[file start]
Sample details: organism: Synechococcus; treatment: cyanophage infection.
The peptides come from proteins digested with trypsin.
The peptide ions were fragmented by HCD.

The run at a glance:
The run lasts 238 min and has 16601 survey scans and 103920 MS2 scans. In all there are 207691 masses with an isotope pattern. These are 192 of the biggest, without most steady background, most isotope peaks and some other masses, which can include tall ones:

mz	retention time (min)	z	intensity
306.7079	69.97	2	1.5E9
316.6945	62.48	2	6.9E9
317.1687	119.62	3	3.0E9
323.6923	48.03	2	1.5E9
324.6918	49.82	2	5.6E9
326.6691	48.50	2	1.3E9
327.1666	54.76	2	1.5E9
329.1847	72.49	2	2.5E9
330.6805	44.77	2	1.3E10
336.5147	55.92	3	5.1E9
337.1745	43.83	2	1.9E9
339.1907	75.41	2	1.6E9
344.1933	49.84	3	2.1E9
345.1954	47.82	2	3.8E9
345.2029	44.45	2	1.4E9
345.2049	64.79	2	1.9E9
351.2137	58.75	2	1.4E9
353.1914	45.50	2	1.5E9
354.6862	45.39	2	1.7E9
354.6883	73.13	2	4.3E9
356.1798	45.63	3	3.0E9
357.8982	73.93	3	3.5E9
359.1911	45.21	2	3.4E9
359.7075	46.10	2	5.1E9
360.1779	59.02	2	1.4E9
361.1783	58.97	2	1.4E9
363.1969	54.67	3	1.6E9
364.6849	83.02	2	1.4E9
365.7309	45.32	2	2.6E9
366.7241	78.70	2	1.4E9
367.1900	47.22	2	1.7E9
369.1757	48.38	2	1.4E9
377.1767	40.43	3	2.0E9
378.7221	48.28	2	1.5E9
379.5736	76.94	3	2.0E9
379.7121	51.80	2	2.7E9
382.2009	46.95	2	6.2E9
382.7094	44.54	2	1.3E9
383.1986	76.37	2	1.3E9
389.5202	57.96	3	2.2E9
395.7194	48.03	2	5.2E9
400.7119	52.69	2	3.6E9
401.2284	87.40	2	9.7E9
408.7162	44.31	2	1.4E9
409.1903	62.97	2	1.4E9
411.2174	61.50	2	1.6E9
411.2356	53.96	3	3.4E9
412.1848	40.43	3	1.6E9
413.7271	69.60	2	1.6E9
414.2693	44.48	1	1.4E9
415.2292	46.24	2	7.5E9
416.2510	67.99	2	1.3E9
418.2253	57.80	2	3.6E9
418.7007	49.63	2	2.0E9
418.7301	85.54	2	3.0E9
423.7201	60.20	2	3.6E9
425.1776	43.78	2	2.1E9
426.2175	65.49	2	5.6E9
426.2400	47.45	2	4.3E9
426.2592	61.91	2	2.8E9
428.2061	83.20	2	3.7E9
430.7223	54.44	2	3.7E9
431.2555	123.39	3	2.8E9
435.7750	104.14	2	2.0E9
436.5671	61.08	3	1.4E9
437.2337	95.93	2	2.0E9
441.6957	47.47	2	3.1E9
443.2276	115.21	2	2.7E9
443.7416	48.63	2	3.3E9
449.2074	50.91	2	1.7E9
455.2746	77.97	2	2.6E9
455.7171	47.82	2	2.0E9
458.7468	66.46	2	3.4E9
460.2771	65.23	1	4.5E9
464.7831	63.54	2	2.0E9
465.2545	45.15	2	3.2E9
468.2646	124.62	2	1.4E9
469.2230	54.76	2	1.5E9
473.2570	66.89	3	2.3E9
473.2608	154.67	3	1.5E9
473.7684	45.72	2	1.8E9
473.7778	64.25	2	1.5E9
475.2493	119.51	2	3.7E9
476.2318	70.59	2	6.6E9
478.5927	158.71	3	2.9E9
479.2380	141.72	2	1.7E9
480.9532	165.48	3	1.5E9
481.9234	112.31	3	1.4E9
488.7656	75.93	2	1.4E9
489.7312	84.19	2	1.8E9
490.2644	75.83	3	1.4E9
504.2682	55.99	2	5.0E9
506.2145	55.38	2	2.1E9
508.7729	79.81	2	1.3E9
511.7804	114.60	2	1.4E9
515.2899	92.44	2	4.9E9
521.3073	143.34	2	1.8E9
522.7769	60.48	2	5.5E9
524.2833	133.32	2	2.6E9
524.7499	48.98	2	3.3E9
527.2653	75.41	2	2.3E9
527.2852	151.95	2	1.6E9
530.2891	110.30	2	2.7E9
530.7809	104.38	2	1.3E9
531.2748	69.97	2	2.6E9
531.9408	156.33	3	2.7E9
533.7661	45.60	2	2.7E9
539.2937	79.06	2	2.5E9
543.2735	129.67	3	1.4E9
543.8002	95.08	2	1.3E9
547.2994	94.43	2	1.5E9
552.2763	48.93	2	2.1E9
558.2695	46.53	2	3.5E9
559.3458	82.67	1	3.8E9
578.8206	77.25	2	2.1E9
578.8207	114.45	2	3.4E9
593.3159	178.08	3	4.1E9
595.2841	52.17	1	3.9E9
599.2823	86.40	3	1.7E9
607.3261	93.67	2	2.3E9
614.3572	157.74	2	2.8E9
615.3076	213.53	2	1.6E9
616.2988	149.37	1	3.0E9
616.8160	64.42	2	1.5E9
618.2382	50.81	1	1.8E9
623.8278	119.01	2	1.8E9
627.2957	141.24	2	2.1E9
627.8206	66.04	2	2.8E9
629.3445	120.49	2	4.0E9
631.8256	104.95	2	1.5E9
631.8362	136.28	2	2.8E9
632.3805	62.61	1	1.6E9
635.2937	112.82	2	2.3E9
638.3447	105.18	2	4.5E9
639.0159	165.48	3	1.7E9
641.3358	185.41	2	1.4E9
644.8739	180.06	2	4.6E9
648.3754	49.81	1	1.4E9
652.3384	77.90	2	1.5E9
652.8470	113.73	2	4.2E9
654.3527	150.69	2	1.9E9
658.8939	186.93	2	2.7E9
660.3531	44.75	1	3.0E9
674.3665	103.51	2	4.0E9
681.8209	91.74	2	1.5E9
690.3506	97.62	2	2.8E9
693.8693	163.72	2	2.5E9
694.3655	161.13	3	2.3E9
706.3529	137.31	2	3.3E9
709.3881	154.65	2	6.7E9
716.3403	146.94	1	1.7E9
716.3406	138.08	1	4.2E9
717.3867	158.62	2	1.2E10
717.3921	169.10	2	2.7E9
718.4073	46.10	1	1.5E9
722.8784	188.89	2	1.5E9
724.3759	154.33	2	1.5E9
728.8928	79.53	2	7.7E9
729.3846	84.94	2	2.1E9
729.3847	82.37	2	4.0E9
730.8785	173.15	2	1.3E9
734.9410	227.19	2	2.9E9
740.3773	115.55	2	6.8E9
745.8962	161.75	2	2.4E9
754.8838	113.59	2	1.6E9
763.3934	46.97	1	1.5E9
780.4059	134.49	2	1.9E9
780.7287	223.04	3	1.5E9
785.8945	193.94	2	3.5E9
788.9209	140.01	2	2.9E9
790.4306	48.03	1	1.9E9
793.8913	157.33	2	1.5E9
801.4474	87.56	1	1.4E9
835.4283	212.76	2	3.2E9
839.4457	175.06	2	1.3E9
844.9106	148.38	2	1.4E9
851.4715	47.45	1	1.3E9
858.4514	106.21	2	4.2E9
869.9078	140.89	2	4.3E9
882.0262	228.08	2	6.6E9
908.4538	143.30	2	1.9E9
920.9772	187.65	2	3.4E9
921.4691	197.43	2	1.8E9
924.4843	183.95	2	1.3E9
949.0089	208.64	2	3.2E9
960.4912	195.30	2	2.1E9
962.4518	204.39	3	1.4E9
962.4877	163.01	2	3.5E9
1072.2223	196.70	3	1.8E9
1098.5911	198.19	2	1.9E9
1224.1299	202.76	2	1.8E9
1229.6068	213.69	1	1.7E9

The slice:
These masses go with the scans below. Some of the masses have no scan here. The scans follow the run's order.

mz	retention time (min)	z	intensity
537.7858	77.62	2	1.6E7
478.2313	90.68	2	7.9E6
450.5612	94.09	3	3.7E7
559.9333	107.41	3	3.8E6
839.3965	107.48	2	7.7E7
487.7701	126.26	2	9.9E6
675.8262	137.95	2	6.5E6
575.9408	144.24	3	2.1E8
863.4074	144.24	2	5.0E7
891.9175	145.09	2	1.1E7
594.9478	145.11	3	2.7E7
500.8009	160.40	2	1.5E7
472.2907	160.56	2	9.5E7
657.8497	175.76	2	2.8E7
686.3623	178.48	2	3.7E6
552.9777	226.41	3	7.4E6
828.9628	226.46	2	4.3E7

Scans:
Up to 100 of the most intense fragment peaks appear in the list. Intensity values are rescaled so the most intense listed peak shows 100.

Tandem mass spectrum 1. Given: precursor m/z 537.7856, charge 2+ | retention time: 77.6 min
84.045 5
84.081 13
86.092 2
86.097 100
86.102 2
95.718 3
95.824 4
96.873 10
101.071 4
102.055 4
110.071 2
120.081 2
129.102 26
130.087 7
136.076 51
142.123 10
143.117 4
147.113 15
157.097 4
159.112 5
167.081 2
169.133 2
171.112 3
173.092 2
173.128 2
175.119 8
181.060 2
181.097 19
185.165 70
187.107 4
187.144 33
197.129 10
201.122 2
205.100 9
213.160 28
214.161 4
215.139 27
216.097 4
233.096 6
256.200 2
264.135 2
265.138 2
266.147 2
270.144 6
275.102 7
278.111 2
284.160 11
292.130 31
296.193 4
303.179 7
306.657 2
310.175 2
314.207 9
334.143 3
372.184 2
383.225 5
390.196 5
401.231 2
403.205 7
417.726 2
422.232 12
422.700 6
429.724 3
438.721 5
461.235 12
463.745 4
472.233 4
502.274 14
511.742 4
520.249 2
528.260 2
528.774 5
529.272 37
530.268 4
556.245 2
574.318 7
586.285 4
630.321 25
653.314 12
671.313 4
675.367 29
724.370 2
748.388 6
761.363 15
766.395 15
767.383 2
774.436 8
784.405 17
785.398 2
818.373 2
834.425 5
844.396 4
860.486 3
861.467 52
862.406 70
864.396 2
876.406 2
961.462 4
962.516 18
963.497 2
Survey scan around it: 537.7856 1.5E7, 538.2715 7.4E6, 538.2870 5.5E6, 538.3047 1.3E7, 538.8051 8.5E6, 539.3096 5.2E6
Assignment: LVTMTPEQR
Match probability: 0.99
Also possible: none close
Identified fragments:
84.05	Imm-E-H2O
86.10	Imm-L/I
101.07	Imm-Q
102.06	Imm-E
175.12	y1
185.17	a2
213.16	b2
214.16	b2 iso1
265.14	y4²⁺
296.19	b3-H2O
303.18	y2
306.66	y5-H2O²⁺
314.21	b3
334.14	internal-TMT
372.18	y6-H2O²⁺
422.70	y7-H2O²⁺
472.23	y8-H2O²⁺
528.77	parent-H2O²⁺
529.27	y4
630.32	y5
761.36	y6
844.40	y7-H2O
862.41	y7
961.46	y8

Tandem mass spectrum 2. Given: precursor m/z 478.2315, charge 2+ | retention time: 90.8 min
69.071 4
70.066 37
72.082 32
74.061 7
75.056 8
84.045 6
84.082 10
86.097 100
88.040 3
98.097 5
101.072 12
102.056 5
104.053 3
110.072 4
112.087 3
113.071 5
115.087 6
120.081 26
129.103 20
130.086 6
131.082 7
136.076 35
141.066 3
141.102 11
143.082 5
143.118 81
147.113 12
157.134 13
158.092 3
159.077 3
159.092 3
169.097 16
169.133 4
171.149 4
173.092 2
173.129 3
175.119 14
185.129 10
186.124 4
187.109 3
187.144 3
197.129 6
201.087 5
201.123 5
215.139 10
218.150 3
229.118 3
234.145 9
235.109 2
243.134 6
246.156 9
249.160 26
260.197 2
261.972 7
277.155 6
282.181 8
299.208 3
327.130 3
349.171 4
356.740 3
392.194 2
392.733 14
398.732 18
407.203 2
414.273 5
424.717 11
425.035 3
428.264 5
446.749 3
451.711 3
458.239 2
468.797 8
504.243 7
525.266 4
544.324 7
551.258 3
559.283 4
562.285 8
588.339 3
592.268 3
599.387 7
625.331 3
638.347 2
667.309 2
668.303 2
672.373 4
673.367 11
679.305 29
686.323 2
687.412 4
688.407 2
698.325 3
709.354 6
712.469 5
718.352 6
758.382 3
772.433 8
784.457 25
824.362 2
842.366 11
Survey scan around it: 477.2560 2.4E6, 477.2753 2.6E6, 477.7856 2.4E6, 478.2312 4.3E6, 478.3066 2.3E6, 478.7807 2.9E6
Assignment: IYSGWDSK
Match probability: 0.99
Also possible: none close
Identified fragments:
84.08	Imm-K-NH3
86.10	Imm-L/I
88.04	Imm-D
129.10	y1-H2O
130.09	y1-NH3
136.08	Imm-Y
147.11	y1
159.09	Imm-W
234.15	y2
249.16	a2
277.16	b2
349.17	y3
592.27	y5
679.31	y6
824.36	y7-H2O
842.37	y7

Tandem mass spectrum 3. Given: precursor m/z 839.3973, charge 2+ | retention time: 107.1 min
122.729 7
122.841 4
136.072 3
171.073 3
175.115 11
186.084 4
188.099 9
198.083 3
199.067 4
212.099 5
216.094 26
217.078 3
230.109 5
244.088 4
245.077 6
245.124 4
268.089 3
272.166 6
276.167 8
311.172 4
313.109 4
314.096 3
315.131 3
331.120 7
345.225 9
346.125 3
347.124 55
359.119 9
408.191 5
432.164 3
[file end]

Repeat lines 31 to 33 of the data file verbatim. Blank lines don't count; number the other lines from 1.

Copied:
360.1779	59.02	2	1.4E9
361.1783	58.97	2	1.4E9
363.1969	54.67	3	1.6E9